Cherokee Nation health providers want base pay raises
Dr. Loni Pearish, Vinita Health Center’s acting medical director, and Dr. Johnson Gourd, a physician at Three Rivers Health Center, speak during a May 15 special Health Committee meeting in Tahlequah, Oklahoma. They represented the Cherokee Nation’s Health
System Provider Compensation Committee that submitted a letter this year regarding higher compensation for health providers to help alleviate provider turnover and aid in recruitment. COURTESY
TAHLEQUAH, Okla. – A letter from the Cherokee Nation’s Health System Provider Compensation Committee is asking tribal Health Services officials to increase base salaries and incentives to “recruit and retain top quality (health care) providers” to care for patients.
According to the letter, Health Services has increased base salaries once in the past eight years, leading to recruitment difficulties, a loss in providers and increased wait times for patients.
The letter states CN providers are paid $48,000 less annually than the $218,000 base salary outlined in a 2016 physician compensation report. It also asks that base salaries be “adjusted equal to or above market averages” to alleviate turnover.
It states the lack of salary increases have caused providers to resign “after accepting jobs elsewhere for better compensation,” leaving remaining providers to “experience the undue burden of taking on the additional workload for those many empty positions.”
Charles Grim, Health Services deputy executive director, said the organization currently employs 250 providers, of which 160 are physicians and mid-level providers, at all of CN’s health facilities.
He said there were 11 physician vacancies in the past year and that the organization has an average vacancy rate of 10 percent.
In response to the letter, the Tribal Council on May 15 held a meeting in which Health Services Executive Director Connie Davis and Executive Medical Director James Stallcup proposed to instead pay providers annual bonuses based on relative value units or RVUs.
According to a physician search and consulting firm, RVUs calculate the volume of work or effort done by a physician when treating patients. The more complex the visit, the more RVUs a physician earns.
When translating RVUs to revenue, Stallcup said the hospital collects $120 from third-party billing for every RVU delivered by a provider. Once the provider is paid a share of roughly $65, the facility is left with approximately $55.
“The providers actually lose us money because the salary and fringe is higher than the collections per RVU,” Stallcup said regarding raising base pay only. “We don’t have any incentive that provides more service for going above and beyond.”
He said the RVU proposal could increase positive revenue per RVU by 12.5 percent while not eliminating the possibility of base salary increases, which could happen in the first quarter after the RVU system was operational.
“I think that in the first quarter after implementing this we are going to see a revenue jump that is sufficient to provide all of the base salary increase that we need,” he said. “Right now, without some sort of cuts that results in more available funds, I don’t know how we could pursue it. But I would be willing to reconsider it the moment the needle moves on the revenue.”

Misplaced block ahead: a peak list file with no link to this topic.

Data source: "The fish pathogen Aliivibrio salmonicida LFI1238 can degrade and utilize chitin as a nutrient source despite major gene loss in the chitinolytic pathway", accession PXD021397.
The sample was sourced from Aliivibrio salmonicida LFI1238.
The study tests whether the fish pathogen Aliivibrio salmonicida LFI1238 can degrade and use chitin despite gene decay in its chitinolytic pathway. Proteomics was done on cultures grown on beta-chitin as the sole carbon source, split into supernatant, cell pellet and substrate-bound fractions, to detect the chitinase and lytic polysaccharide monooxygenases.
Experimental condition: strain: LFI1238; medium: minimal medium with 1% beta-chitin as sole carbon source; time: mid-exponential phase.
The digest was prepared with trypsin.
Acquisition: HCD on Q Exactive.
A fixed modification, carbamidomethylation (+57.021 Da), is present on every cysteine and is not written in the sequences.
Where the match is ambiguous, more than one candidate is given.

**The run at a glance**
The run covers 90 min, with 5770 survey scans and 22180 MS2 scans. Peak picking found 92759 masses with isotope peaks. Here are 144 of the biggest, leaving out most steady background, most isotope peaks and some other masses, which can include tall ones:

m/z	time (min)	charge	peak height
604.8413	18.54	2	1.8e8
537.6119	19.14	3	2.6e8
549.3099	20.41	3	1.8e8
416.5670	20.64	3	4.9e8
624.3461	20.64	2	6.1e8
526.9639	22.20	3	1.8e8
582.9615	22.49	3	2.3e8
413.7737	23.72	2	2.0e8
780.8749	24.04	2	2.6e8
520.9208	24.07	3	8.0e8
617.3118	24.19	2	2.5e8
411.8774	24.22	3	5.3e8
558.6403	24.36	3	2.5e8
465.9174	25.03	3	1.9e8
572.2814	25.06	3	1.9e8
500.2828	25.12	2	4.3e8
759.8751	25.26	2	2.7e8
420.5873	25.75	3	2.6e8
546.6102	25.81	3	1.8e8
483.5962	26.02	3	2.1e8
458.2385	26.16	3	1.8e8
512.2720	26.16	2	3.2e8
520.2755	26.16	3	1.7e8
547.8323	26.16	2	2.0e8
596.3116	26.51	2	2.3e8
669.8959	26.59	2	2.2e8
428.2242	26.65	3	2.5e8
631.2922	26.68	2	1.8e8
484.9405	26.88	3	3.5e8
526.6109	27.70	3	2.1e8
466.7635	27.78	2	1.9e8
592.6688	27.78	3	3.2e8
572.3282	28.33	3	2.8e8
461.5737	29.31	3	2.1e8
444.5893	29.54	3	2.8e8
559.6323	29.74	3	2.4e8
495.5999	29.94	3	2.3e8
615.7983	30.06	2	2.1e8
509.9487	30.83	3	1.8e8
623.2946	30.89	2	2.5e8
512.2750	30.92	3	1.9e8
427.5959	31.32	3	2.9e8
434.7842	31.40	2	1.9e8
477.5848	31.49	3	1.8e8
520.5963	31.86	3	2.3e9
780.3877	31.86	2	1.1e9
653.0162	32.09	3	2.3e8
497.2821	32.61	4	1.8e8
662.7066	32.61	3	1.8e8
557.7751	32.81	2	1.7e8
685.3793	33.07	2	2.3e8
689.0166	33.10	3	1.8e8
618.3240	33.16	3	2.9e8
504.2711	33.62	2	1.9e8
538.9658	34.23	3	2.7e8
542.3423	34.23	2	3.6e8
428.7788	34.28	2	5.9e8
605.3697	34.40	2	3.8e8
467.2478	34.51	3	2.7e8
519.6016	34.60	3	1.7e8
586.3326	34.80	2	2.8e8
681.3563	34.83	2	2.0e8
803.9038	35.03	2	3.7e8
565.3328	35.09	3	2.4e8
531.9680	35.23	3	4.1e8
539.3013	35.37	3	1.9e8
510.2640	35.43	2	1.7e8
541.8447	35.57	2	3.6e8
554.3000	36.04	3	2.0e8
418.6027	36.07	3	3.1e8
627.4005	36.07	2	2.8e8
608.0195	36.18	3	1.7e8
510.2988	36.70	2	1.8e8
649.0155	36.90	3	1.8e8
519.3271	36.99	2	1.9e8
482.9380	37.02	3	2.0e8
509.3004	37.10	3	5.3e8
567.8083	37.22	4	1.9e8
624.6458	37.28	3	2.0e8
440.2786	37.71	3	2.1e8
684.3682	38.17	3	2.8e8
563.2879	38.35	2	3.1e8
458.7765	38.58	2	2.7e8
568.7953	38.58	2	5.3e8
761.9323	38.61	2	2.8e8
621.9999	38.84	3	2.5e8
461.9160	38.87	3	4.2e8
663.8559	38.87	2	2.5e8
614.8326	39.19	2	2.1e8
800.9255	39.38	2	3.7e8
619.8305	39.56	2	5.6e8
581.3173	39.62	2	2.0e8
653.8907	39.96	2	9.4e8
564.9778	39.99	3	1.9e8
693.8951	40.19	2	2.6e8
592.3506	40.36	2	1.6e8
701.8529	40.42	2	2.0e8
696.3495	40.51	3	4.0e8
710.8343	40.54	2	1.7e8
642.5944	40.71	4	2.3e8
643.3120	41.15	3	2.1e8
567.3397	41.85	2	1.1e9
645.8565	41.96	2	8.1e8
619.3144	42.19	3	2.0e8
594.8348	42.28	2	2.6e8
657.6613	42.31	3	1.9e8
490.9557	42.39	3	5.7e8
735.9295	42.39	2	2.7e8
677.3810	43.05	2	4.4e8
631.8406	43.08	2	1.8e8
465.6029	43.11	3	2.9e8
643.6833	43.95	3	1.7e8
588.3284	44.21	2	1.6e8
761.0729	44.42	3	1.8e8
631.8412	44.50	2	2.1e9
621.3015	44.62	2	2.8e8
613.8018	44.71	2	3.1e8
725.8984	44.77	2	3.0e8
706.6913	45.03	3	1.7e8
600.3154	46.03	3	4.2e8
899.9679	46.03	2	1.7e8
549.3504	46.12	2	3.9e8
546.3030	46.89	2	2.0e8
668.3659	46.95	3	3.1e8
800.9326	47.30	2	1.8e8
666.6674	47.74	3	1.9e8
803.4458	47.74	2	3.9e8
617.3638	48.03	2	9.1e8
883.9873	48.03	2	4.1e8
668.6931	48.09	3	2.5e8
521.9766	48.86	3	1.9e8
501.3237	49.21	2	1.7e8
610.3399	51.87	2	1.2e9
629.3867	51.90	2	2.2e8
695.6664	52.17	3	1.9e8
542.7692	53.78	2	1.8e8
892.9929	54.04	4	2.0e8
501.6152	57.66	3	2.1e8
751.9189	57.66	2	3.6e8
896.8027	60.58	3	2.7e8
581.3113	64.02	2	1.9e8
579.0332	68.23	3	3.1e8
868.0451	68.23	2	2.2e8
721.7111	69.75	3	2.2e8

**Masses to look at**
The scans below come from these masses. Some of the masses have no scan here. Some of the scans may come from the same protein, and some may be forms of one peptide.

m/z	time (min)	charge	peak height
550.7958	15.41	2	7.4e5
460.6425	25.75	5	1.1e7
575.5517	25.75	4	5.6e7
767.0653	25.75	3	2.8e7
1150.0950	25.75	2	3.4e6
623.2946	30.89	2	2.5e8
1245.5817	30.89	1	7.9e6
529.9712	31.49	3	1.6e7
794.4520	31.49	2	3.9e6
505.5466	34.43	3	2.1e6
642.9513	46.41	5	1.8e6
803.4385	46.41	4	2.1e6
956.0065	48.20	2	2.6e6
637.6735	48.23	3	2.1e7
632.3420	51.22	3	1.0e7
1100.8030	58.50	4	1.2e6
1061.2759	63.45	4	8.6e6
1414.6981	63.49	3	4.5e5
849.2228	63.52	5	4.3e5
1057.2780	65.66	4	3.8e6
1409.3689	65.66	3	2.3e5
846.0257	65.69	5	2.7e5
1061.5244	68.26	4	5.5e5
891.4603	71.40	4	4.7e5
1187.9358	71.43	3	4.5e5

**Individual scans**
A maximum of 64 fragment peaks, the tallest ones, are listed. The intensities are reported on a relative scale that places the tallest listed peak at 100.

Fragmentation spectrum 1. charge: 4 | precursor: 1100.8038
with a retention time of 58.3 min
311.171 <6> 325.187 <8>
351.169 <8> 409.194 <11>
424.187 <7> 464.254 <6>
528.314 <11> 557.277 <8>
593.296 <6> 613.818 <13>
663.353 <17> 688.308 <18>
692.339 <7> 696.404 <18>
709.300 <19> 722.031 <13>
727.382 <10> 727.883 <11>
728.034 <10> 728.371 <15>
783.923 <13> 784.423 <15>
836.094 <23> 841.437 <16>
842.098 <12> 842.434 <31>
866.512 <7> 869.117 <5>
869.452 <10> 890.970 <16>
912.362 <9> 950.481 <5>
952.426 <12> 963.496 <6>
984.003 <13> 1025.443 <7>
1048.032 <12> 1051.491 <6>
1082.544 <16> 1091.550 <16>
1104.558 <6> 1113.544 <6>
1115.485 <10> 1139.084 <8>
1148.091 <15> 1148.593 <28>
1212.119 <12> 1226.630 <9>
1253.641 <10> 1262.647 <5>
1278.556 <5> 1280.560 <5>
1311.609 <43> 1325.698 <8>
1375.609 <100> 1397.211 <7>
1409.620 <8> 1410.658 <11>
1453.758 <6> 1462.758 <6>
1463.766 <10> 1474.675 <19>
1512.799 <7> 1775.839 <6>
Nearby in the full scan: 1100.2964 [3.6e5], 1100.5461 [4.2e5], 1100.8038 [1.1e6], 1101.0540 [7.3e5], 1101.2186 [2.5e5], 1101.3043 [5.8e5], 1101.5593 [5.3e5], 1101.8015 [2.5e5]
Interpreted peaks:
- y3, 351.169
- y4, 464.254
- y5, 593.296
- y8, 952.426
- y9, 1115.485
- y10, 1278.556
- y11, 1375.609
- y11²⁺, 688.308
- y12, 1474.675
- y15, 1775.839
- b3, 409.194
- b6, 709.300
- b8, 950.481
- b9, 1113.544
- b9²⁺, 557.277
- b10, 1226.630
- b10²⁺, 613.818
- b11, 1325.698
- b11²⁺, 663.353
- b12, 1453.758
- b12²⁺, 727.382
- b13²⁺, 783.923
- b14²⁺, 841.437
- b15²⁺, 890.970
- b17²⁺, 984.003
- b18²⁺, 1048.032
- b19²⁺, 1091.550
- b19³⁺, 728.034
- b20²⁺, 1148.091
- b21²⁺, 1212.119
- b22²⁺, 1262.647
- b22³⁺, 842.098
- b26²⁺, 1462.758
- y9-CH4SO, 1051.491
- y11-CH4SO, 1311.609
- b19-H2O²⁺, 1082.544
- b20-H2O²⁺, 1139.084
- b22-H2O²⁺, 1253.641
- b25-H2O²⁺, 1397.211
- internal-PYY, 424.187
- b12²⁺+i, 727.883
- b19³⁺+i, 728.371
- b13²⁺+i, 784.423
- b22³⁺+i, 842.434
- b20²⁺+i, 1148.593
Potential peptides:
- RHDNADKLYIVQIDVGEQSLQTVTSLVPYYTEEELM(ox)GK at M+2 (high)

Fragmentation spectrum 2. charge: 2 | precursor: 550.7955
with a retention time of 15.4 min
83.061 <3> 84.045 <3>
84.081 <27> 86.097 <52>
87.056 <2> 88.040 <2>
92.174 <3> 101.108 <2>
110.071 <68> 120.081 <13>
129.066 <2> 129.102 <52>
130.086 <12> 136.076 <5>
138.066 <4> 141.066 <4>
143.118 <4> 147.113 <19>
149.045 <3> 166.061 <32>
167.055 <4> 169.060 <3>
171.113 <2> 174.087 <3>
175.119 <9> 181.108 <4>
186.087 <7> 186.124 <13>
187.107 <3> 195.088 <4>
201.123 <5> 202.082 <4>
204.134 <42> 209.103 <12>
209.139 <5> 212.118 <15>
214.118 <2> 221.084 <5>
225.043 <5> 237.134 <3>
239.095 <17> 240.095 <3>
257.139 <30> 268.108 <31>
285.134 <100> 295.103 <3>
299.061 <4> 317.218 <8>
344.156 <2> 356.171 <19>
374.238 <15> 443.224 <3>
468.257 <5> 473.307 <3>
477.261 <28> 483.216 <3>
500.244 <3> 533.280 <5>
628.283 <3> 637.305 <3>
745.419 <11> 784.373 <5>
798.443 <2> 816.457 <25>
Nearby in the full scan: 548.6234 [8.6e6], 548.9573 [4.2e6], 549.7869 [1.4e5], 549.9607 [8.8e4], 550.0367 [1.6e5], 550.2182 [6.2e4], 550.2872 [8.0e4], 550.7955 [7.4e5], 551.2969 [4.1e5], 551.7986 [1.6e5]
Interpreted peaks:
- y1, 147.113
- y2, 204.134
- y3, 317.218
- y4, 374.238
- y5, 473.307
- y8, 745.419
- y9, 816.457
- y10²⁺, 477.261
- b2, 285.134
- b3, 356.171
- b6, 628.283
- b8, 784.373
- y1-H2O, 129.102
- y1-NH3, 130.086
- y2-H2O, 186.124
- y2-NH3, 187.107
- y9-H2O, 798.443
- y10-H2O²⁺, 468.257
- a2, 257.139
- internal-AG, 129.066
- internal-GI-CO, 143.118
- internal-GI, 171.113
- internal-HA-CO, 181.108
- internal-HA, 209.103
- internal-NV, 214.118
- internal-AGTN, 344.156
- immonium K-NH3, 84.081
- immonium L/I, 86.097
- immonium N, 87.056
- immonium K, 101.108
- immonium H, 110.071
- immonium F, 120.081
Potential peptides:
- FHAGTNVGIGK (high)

Davis said RVUs were “a great place to start” to pay providers and increase health care access for patients.
“We can’t take a big jump and devastate our health system revenue and our finances in doing so,” she said. “We’ve got to take steps and be very cautious on how we do it but keep our good docs and let them know we appreciate what they do at the same time.”
However, some Health System Provider Compensation Committee members who attended the May 15 meeting voiced concerns about moving to RVU- based compensation before raising base pay because of “inefficiencies” in the electronic health records system.
Dr. Johnson Gourd, a physician at Three Rivers Health Center in Muskogee, said the EHR system has decreased the amount of patients he sees.
“It’s difficult to navigate a clinic so large by virtue of the system that I don’t have control day-to-day over staff or other things that would allow it to be efficient,” Gourd said. “Ten years ago I was seeing 30 (patients) give or take a day in regular practice. It just doesn’t happen that efficiently here now, so there’s other issues that we have concerning seeing patients. It’s the efficiency and part of that has to do with turnover.”
He also said the EHR system does not allow him “control of all variables” to complete his job efficiently. “If my nursing is under an entirely different structure, if there’s a nursing shortage, then they pull one of my nurses. It’s not part of my decision-making process for the day, it’s just I show up, I don’t have a nurse. She’s been pulled to cover on another clinic, so I’m down a person.”
He also raised concerns about new providers entering under RVU-based compensation and suggested using RVUs as “an incentive program” for more- seasoned providers.
“You don’t just jump right out into it because if you are brand new out of school you may only see eight or 10 (patients),” he said. “You’re given a guaranteed salary as you transition to RVUs, as you work up to enough patients to pay your overhead, to pay your staff. I don’t want to assume, but there would have to be a period of time where that was transitioned in and looked for without penalizing the providers.”
At the June 19 Health Committee meeting, Tribal Councilor Dick Lay proposed a resolution to “find a good management process” and address concerns outlined in the compensation committee’s letter.
Councilors tabled the resolution, with Health Services administrators saying they are working on a plan that would be presented for the 2018 budget cycle.